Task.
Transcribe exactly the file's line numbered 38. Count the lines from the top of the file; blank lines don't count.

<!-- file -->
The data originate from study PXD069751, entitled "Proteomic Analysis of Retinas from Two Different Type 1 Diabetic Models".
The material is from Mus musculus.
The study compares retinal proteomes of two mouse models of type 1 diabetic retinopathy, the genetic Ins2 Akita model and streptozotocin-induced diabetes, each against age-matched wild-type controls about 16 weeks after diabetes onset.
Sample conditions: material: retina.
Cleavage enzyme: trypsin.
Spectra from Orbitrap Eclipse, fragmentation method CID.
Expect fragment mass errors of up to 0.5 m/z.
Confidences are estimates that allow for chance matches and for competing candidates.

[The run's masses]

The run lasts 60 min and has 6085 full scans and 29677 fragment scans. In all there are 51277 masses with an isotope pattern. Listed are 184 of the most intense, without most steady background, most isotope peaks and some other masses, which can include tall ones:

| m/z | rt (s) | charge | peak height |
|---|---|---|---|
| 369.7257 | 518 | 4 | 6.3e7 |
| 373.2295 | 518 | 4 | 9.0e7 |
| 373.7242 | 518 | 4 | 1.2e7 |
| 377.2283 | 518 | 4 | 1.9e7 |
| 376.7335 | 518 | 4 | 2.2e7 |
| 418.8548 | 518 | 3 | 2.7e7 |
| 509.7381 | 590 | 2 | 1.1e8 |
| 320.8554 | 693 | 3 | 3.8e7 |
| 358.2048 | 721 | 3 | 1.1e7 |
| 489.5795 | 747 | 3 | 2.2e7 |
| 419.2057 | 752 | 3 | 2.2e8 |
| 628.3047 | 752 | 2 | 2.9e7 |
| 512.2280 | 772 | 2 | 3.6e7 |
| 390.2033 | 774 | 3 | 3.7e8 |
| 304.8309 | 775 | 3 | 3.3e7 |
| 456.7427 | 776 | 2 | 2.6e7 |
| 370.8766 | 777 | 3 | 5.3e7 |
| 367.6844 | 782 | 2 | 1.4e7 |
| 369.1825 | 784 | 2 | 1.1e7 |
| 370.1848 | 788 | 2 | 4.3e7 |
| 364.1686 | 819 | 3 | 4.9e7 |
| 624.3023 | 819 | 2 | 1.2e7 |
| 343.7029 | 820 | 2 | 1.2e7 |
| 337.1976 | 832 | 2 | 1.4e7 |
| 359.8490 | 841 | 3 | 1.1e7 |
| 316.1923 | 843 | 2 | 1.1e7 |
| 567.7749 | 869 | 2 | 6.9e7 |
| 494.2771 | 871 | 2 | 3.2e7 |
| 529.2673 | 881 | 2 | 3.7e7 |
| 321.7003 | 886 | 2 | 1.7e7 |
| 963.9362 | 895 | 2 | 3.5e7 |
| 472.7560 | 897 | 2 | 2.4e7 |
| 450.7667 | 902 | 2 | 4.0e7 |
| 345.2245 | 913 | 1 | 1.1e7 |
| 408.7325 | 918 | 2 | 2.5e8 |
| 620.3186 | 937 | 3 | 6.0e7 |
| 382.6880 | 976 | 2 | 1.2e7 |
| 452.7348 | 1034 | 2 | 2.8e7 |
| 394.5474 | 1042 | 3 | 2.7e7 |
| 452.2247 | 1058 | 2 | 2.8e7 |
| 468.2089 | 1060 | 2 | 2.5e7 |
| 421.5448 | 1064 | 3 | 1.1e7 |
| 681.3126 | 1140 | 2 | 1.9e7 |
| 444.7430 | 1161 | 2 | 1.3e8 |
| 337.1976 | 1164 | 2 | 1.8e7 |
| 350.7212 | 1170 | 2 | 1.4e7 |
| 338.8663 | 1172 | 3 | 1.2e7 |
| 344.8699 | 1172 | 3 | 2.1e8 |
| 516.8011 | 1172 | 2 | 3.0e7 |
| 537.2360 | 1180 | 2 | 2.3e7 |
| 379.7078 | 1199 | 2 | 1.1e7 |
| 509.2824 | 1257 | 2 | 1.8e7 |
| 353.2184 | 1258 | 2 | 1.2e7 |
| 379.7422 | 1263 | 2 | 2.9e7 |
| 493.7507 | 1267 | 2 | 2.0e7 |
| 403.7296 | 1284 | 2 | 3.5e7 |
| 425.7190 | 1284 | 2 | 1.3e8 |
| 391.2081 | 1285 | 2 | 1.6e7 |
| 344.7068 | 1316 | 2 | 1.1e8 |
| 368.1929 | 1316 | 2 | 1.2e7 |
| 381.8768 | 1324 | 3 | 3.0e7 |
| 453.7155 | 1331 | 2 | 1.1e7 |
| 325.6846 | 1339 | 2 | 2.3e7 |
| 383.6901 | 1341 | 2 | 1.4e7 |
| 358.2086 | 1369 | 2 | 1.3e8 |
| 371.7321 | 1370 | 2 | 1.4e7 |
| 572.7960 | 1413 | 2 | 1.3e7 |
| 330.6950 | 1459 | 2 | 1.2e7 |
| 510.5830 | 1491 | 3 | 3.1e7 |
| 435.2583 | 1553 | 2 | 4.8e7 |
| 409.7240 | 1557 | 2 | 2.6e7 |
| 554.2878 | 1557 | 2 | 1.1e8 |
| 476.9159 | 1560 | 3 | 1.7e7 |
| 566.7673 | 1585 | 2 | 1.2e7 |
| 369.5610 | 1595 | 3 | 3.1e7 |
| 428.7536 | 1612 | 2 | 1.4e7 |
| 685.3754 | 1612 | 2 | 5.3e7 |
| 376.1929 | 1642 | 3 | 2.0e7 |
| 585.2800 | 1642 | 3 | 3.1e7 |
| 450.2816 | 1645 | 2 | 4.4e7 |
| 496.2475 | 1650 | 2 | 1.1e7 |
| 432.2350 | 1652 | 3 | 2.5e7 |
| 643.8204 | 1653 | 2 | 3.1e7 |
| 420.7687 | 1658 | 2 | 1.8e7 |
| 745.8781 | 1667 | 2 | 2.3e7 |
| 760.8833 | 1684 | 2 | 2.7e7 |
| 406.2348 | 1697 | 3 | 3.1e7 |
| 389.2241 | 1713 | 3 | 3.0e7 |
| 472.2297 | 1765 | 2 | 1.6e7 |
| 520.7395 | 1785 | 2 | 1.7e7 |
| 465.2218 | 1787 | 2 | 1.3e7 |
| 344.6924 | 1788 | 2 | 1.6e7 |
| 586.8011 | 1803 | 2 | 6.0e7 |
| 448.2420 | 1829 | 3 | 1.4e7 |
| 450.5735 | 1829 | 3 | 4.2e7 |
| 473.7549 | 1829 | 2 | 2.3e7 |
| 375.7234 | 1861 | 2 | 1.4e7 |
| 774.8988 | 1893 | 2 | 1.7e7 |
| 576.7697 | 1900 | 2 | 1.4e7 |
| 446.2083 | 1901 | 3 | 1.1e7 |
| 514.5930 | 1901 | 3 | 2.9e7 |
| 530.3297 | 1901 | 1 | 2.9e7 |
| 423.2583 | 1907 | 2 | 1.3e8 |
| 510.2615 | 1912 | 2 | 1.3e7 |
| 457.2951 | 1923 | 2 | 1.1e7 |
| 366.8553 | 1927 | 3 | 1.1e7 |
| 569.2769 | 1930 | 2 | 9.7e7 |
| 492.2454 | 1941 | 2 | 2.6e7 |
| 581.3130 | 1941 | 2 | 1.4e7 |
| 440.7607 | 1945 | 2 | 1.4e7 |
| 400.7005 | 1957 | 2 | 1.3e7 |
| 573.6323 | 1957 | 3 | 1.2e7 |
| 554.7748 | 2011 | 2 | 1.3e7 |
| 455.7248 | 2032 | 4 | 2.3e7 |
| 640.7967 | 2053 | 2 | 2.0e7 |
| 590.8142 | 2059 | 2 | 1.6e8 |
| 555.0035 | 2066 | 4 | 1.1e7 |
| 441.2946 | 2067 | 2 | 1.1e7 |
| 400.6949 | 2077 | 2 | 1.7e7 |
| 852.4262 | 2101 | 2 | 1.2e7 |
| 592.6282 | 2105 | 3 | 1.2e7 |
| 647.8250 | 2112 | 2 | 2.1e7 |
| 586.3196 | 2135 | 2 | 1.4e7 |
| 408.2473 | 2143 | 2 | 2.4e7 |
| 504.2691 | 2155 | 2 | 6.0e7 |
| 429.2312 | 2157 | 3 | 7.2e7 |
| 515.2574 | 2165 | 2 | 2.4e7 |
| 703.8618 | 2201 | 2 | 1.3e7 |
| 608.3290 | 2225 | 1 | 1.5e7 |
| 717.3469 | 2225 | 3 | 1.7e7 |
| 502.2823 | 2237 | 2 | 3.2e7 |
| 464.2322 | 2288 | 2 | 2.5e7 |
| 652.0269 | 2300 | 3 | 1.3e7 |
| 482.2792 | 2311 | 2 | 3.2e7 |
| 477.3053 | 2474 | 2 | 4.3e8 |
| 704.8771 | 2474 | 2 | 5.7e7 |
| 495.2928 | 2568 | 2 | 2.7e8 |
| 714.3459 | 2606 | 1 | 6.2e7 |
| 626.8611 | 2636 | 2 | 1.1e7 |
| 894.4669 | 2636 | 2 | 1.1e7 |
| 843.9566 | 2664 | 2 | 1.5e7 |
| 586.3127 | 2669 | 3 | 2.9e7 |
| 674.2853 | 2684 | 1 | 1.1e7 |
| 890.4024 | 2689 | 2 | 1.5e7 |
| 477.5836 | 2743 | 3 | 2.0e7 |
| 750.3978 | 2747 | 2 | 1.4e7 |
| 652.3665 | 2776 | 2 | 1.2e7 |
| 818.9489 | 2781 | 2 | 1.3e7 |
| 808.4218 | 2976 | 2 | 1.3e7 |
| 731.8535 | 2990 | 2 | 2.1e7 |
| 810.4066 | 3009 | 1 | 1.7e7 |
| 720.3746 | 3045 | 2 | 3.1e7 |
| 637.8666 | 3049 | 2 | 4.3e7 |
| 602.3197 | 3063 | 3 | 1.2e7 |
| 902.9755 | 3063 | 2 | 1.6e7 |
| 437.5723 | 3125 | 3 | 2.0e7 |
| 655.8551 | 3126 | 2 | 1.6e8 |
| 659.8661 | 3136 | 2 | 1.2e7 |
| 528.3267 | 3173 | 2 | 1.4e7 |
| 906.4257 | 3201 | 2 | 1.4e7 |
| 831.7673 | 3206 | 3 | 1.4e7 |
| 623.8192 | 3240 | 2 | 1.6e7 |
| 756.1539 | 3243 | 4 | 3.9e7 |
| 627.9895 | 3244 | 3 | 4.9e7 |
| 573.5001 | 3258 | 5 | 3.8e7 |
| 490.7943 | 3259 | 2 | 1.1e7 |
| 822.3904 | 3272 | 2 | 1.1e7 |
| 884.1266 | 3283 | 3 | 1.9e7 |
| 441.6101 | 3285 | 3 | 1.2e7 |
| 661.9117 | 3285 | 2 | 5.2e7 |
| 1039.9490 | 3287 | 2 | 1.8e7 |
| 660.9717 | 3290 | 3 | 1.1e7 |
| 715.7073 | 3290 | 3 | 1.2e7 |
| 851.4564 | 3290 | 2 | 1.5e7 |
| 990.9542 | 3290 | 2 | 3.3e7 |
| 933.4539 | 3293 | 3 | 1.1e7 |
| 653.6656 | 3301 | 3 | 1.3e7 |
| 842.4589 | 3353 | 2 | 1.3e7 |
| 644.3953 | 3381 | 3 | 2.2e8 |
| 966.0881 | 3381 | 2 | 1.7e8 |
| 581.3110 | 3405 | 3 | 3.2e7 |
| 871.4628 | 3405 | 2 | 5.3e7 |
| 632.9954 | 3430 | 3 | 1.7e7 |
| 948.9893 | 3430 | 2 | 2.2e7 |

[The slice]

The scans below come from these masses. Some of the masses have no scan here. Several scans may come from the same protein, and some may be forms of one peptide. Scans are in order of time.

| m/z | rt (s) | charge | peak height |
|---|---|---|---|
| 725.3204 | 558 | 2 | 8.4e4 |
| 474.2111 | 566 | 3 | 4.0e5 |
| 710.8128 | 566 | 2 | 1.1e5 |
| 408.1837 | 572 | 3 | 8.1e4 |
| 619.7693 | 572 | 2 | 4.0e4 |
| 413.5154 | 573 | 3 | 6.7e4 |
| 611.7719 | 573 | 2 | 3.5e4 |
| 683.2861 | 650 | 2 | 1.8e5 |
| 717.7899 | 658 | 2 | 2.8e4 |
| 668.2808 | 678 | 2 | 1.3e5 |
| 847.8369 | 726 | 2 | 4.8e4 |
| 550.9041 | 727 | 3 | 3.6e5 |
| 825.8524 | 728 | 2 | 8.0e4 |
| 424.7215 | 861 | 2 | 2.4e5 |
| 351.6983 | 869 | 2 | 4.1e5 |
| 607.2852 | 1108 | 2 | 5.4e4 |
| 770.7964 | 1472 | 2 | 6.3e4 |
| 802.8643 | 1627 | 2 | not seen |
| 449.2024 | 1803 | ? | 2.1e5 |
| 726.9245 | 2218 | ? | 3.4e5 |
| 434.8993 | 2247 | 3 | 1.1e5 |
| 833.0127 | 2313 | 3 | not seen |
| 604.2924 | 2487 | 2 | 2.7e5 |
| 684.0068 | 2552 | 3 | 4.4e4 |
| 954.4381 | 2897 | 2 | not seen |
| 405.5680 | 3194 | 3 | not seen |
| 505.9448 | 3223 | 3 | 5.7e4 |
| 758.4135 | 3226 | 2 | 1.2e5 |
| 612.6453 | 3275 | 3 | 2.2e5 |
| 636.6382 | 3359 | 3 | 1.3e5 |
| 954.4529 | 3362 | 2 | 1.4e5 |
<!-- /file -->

| 316.1923 | 843 | 2 | 1.1e7 |